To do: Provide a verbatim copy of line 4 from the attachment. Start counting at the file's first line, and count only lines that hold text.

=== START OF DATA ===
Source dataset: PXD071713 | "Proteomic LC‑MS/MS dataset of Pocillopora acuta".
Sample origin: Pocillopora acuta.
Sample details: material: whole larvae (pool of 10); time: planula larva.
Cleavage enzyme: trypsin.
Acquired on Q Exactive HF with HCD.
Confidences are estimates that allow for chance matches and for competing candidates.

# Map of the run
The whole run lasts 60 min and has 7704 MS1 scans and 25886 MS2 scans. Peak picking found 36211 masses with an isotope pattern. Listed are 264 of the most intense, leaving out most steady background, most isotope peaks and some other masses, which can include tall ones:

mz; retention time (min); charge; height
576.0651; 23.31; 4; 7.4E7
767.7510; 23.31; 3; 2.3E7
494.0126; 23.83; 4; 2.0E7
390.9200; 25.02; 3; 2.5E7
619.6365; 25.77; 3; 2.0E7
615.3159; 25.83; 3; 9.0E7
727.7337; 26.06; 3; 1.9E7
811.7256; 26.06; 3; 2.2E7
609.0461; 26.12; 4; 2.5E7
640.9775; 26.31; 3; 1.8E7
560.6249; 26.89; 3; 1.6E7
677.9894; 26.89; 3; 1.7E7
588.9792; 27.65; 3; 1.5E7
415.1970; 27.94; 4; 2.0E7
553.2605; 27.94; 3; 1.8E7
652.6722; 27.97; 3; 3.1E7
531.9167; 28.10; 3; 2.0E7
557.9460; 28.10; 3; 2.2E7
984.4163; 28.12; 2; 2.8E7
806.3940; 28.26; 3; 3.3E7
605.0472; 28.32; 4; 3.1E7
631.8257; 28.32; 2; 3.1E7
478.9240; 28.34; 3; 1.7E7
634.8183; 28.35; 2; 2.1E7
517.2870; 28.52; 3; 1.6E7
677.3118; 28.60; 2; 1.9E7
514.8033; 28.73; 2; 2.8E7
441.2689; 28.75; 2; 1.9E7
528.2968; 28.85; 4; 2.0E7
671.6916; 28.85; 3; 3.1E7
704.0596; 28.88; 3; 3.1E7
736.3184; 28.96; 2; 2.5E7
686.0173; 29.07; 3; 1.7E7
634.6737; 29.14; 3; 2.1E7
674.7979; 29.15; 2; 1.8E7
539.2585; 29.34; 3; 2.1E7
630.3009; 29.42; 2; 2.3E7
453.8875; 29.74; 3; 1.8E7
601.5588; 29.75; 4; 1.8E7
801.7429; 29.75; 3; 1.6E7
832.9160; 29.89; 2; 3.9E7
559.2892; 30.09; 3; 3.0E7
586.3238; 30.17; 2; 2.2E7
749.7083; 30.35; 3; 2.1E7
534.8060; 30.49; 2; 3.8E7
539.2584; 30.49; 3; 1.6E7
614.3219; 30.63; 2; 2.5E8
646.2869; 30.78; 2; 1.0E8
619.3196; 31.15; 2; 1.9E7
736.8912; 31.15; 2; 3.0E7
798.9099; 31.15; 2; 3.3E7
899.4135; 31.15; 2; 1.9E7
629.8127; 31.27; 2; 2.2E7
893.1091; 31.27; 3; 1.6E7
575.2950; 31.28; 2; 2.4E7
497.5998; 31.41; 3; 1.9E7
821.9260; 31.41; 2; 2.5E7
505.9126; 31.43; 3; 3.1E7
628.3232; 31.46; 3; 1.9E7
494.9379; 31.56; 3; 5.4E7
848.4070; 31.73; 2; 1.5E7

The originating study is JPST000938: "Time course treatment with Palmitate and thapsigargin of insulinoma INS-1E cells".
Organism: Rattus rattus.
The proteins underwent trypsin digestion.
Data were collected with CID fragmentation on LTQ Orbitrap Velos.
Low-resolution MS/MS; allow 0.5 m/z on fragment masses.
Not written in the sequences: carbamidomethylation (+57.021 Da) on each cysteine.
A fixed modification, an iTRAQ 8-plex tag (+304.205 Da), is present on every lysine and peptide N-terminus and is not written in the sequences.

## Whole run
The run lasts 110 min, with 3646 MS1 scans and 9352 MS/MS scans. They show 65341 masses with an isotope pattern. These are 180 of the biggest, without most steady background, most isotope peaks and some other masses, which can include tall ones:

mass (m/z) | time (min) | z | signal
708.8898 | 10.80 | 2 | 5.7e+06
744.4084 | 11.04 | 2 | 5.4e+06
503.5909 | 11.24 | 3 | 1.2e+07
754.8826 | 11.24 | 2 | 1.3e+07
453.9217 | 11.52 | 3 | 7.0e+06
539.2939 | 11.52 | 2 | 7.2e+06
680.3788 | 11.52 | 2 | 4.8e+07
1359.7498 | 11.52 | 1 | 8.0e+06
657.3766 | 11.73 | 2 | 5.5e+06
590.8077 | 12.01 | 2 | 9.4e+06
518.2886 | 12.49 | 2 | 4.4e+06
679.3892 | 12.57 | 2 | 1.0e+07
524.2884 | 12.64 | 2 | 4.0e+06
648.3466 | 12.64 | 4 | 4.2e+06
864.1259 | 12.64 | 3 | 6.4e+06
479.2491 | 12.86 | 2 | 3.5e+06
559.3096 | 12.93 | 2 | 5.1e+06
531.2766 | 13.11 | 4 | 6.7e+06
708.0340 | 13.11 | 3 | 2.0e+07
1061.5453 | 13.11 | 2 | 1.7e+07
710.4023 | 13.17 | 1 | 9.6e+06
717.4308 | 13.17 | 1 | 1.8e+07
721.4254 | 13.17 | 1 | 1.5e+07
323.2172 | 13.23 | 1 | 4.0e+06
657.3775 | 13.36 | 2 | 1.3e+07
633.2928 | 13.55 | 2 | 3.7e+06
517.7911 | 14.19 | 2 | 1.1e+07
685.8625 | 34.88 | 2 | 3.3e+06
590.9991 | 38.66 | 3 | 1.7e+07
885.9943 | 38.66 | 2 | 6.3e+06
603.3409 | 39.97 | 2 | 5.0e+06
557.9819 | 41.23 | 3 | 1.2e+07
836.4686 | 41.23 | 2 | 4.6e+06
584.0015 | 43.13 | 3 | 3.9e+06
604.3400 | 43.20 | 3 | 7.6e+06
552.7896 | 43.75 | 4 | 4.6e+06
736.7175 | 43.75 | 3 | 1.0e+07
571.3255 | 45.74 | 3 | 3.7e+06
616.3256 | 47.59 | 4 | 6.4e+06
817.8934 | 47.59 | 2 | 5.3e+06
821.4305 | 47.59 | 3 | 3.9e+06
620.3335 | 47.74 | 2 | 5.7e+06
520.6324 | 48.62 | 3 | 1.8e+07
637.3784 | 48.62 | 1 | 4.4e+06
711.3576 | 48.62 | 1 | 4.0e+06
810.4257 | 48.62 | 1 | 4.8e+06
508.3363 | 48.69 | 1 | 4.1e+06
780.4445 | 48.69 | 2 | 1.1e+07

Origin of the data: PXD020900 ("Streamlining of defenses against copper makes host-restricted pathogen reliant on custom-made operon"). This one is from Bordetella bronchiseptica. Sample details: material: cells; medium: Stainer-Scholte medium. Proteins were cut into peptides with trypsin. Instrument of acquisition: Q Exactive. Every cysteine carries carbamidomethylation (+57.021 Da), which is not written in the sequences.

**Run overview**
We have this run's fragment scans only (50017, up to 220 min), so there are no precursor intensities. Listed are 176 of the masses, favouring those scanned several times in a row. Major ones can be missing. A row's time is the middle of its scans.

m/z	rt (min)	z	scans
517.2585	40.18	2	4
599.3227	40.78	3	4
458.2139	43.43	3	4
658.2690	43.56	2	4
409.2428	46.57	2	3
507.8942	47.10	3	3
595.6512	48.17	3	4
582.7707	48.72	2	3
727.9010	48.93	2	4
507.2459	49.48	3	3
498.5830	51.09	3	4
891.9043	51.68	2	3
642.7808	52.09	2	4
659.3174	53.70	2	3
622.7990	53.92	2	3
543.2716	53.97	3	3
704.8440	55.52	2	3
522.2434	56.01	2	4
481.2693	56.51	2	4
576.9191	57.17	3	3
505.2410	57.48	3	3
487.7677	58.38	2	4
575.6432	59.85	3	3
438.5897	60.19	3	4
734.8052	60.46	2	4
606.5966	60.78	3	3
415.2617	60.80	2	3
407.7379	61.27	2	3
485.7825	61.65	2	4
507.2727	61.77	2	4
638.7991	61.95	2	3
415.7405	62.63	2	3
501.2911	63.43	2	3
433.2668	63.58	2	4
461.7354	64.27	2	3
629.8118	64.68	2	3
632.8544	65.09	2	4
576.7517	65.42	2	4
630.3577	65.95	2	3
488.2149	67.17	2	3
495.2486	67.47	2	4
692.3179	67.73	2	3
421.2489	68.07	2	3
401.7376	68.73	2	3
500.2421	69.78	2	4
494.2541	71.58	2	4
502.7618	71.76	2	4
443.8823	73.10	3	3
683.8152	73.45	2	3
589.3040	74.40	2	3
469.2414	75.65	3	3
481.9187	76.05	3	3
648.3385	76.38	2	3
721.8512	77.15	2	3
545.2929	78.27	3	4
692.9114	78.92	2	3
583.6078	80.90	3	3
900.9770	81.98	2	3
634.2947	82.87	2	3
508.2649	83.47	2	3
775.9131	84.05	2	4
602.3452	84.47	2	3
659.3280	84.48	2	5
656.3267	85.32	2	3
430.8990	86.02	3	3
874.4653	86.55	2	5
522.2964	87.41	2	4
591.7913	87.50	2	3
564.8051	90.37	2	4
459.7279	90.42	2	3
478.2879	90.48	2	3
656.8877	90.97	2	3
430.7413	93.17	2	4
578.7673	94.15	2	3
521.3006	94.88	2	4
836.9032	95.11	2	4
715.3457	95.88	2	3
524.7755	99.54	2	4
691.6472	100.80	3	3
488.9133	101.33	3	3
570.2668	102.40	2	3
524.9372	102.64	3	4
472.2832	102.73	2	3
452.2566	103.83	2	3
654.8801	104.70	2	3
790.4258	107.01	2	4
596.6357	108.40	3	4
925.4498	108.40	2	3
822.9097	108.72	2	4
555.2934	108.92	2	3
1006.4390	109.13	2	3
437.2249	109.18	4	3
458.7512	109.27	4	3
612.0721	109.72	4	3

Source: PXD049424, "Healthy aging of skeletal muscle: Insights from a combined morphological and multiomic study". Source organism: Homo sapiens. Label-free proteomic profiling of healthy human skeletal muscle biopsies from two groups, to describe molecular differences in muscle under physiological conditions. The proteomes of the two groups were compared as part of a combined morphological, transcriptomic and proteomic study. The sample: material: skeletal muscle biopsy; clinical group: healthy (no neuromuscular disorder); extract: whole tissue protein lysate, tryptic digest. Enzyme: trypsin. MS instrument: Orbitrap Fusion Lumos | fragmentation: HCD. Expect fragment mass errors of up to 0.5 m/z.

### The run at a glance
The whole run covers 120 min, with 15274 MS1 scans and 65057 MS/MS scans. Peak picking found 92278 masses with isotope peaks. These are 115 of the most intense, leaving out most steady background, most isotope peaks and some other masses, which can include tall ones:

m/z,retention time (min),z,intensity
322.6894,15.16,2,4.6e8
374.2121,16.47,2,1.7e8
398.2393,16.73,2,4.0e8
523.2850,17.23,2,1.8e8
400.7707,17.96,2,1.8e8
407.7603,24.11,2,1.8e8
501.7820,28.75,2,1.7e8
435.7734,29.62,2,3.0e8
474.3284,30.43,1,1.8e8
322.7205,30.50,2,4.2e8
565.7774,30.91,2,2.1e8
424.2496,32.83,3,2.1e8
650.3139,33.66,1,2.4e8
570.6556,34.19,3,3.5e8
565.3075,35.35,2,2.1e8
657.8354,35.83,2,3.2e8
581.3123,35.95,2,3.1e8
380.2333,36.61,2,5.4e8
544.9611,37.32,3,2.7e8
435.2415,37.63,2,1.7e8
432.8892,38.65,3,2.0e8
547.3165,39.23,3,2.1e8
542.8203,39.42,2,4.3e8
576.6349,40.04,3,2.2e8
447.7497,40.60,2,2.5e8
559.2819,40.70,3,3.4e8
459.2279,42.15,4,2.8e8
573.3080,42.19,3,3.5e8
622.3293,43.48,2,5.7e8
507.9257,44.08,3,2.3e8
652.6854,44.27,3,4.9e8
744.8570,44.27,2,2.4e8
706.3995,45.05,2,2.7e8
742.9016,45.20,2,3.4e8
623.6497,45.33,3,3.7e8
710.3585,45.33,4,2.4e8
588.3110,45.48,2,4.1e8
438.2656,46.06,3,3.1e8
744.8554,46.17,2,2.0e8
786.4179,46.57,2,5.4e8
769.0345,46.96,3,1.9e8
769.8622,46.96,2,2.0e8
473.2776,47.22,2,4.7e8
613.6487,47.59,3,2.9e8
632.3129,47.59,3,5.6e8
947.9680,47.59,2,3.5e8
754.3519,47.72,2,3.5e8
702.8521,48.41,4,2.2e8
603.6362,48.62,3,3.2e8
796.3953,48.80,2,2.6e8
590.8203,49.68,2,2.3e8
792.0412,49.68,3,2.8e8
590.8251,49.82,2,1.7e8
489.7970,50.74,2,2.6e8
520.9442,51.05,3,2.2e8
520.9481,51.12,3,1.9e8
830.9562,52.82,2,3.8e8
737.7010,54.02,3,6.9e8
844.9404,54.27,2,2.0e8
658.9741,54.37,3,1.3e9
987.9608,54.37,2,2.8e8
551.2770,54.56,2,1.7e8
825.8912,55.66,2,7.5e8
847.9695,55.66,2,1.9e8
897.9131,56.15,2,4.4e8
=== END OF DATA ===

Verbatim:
Cleavage enzyme: trypsin.